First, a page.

I think the results we got so far may surprise you. At lease those doesn’t seems to be the results +Alex Gorbachev and +Kevin Closson expected to see. You can find the first related blog post over here. It will give you the necessary context for further reading. Just to recap: +Kevin Closson says “Orion may give It’s VERY easy to get huge Orion nums but reasonable SLOB” and +Alex Gorbachev “lots of the system IO bound below the CPU level so you should see similar number with Orion or SLOB.” Let see what first testing results revealed.
I am going to continue writing about our ongoing IO testing efforts under this blog I decided to provide the first post here to give readers a bit more context. SLOB is nothing but a ~84MB schema with a table and index created in Oracle database to test LIO (if you set a big db_cache_size) or PIO (if you sent a small db_cache). Well by default there are 128 schemas created with the same data structures.IMHO: This is a very good idea to test the performance by executing the same actions that most of Applications do in a real live, but make it so simple that it is application agnostic.
They say, “April showers bring May flowers.” They basically say that nature brings different things in different colors aimed at improving the things. That is so true for the blogging world too. This Log Buffer Edition also brings out different blog posts to improve things, so enjoy the Log Buffer #271.
My work was related to Tablespace management in 5.6 and Table partition EXCHANGE, you can read the articles here. I have also start to dig a little bit more in details on Mongo architecture, given the need to have it correctly review and implemented in parallel with MySQL installations. As news review I was more interested in a couple of articles, as for below
When preparing for the the IOUG Collaborate 12 deep dive on deploying Oracle Databases for high Availability, I wanted to provide some feedback on what hardware components are failing most frequently and which ones are less frequently. I believe I have reasonably good idea about that but I thought that providing some more objective data would be better. I couldn’t find and results of a more scientific research so I decided to organize a poll. This blog post shows the results and I promised to share it with several groups.
While doing my high availability deep dive at Collaborate 12 few weeks ago, I stated that storage replication qualifies for the cold failover licensing rules (see slide #128).During collaborate I spoke to one person at Oracle who definitely knows the rules. Simon Haslam also reached out to me by email pointing out that things might not be that rosy. I will update the slides accordingly. In any case, please do you own homework and don’t trust my conclusions here — don’t take this as a licensing advice by any means.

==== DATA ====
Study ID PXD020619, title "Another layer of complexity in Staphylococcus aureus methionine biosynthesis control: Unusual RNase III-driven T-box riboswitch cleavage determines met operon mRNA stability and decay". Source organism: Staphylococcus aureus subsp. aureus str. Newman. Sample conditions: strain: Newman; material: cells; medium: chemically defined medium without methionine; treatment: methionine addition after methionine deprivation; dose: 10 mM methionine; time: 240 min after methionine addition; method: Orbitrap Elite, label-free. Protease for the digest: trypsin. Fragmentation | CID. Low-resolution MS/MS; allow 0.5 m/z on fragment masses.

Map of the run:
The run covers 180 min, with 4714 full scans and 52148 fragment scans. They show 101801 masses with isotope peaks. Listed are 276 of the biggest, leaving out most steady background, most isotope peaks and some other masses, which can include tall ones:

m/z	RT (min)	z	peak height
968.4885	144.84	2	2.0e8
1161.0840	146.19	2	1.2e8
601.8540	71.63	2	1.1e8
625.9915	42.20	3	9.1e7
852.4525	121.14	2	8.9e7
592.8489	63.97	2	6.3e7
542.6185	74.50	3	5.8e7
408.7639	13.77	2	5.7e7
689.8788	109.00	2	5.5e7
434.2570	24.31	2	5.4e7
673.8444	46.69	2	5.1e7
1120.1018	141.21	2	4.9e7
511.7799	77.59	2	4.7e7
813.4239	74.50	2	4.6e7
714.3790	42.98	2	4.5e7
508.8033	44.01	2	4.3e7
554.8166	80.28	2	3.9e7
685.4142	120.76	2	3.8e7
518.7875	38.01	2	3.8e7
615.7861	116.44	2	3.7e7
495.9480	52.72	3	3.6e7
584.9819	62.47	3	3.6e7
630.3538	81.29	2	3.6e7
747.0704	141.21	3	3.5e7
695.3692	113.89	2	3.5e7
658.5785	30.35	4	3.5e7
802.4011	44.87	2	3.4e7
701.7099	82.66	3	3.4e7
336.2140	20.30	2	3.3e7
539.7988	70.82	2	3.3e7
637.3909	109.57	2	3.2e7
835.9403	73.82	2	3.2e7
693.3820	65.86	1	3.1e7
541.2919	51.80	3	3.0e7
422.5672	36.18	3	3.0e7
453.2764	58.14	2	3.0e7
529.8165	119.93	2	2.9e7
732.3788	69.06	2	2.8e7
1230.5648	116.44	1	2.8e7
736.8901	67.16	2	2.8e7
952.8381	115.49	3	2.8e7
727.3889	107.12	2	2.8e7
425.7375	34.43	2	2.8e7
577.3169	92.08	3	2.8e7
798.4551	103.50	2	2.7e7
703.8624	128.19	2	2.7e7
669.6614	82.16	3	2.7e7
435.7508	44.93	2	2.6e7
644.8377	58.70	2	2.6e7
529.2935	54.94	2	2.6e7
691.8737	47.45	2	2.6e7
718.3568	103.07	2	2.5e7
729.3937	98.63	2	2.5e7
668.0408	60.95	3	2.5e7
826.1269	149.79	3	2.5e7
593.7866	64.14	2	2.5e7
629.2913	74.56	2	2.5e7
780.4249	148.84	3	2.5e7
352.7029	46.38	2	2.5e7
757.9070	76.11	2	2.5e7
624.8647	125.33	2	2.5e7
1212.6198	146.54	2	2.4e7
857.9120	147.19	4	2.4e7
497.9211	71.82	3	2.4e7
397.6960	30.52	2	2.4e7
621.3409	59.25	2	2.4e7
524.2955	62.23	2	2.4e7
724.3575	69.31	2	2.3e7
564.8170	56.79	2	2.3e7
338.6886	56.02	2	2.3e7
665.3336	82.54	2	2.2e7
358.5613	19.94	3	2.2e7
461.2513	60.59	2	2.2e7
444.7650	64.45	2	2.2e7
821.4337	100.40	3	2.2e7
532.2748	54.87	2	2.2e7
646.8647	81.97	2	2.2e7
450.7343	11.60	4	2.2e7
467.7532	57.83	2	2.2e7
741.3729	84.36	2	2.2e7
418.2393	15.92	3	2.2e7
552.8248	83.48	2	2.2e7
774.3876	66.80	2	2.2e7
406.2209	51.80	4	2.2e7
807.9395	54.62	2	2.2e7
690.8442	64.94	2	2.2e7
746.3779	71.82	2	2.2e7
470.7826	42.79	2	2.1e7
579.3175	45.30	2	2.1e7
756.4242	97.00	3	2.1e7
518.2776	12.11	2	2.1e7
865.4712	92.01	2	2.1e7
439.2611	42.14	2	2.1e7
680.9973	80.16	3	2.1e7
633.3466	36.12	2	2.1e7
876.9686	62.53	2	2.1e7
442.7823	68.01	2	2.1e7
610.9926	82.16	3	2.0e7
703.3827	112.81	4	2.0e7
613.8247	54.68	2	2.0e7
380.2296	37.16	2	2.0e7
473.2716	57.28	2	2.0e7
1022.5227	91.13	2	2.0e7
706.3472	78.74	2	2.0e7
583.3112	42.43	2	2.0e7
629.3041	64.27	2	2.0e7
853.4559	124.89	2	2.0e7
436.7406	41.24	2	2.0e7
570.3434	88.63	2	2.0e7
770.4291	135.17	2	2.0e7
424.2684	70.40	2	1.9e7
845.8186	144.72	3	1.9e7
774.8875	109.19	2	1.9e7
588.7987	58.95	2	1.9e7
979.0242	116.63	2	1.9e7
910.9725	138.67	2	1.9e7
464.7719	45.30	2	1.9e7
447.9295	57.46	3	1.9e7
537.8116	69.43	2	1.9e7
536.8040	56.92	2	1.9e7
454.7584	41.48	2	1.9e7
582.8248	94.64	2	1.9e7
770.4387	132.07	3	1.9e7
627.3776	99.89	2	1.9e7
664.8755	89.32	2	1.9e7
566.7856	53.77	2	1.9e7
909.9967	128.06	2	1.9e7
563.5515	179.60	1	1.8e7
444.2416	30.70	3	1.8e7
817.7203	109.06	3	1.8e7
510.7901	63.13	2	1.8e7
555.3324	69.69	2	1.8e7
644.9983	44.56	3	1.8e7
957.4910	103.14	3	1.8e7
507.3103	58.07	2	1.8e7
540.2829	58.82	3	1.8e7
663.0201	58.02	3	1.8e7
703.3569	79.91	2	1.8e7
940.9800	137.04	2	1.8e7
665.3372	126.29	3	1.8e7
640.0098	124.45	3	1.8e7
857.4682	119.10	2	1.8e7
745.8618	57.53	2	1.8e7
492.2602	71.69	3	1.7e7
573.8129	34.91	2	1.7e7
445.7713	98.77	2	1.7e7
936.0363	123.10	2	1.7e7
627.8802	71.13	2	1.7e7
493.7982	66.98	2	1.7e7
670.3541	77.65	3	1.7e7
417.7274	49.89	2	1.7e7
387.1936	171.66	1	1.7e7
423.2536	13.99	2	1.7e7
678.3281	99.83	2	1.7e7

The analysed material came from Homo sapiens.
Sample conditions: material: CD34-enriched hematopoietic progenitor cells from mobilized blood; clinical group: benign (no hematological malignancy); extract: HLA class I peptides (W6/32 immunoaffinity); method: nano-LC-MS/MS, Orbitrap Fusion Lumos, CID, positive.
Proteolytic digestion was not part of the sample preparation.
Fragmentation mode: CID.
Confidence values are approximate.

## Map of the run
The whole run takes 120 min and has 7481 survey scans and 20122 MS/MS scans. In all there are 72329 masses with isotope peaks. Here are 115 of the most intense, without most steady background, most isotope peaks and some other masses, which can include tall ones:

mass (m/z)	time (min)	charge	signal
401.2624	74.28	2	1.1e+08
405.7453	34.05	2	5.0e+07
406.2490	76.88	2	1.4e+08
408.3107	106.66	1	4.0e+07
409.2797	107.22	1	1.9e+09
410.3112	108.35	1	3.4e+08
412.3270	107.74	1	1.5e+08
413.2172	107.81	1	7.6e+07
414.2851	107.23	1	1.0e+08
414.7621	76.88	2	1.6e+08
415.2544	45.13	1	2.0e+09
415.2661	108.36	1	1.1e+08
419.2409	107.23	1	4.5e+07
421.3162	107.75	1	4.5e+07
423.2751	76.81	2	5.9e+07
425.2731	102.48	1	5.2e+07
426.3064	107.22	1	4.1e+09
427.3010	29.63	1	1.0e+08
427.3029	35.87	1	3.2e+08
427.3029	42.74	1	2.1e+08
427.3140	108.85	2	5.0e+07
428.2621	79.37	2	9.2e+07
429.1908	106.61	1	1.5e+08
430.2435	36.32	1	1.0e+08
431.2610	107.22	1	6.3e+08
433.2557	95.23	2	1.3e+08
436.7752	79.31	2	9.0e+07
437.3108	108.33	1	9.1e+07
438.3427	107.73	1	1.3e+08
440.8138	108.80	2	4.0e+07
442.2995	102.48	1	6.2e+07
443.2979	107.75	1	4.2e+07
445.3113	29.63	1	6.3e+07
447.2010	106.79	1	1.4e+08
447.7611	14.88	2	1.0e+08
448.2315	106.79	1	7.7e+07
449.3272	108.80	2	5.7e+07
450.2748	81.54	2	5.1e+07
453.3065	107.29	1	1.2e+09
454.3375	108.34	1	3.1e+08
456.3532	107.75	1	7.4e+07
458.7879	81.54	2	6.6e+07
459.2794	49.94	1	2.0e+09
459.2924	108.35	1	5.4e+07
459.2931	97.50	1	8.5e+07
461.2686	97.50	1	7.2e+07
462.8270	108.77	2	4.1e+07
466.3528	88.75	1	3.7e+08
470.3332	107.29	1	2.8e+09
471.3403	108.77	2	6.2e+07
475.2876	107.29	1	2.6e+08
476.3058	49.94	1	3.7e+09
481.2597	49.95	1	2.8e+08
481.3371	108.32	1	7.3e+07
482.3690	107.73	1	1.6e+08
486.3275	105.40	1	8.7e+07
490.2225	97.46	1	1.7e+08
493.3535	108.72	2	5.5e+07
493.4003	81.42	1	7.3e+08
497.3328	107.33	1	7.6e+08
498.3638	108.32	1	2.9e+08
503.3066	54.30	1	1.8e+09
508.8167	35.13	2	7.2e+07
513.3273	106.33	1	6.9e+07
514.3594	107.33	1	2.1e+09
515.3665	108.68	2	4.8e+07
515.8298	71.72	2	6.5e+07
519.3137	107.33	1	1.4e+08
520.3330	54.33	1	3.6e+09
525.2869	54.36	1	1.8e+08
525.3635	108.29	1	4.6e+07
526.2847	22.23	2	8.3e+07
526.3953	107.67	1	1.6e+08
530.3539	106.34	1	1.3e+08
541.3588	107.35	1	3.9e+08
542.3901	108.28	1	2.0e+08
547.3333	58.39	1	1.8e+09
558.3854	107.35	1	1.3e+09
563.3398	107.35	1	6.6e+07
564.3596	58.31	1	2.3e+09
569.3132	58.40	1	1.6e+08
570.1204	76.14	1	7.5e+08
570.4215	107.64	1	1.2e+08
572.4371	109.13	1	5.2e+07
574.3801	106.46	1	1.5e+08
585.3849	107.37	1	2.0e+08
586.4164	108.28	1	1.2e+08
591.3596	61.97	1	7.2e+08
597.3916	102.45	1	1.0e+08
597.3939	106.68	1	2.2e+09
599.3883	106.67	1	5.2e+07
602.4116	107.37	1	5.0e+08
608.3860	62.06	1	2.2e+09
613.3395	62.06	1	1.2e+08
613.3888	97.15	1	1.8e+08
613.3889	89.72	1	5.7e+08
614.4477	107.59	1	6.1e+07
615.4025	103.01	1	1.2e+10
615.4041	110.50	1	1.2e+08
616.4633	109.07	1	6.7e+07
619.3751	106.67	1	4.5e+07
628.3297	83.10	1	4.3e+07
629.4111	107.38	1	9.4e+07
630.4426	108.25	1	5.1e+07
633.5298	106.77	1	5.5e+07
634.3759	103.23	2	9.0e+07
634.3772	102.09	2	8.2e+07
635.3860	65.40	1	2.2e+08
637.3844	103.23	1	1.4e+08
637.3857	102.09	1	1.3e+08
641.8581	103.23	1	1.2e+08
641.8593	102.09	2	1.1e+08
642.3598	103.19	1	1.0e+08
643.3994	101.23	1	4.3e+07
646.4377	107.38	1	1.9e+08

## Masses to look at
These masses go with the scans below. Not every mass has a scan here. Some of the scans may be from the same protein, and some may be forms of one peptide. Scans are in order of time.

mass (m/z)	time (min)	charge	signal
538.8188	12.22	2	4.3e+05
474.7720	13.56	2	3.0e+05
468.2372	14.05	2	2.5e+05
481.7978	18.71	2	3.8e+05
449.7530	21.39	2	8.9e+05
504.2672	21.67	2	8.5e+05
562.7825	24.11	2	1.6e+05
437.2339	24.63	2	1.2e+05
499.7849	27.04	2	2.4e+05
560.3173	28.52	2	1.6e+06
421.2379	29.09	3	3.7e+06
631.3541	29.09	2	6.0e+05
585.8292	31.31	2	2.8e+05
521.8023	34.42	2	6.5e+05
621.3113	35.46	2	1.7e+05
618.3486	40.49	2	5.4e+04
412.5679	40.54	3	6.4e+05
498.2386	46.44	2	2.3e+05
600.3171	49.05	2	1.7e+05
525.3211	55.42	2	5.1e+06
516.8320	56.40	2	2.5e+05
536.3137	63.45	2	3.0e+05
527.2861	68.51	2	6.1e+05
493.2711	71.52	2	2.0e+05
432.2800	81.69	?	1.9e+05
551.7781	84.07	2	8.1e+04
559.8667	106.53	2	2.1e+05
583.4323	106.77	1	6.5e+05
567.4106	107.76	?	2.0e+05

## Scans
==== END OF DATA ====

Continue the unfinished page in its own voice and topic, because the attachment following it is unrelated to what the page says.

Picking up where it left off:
These are my personal rules that I’ve been following moderating the public forums on LinkedIn. I’ve posted on that topic in the discussion on IOUG Exadata SIG forum. As I’m passing RAC SIG group to the next folks on the board (I’m the RAC SIG president until end of August) I needed to hand over my forum management duties too. I decided that it might be useful to the wider audience so why don’t I just publish this on the blog?
Our flagship tool, Support Track, is steadily migrating over to use DBIx::Class to read and manipulate our databases. This is a very useful tool, for many reasons which many people explain better than I could. One of those reasons is that — thanks to the magic of SQLite — it lets us write unit test scripts, and other quick prototyping code, without needing to set up a heavy database server to run against. However, Support Track is powered by Oracle, not SQLite, and while DBIx::Class abstracts most of the differences out of our code, it can’t completely eliminate them. How do we overcome the syntactic differences?
As the summer in many parts of the world starts, not only the snow is thawing, many bloggers are also coming out of hiatus and the database blogosphere is seeing new sensational activity. This Log Buffer Edition includes blogging tidbits from Oracle, SQL Server and MySQL. Enjoy reading Log Buffer #270.
I spent last week at Collaborate 2012 in Las Vegas and it was really great experience in many ways. I am a MySQL DBA and have been working with MySQL for most of my career, so Collaborate didn’t seem like an obvious choice. It turned out that there are so many things that I can learn from Oracle professionals and the Oracle community which can be applied in MySQL world as well. For me an indication of a good conference is when you come back inspired and full of ideas.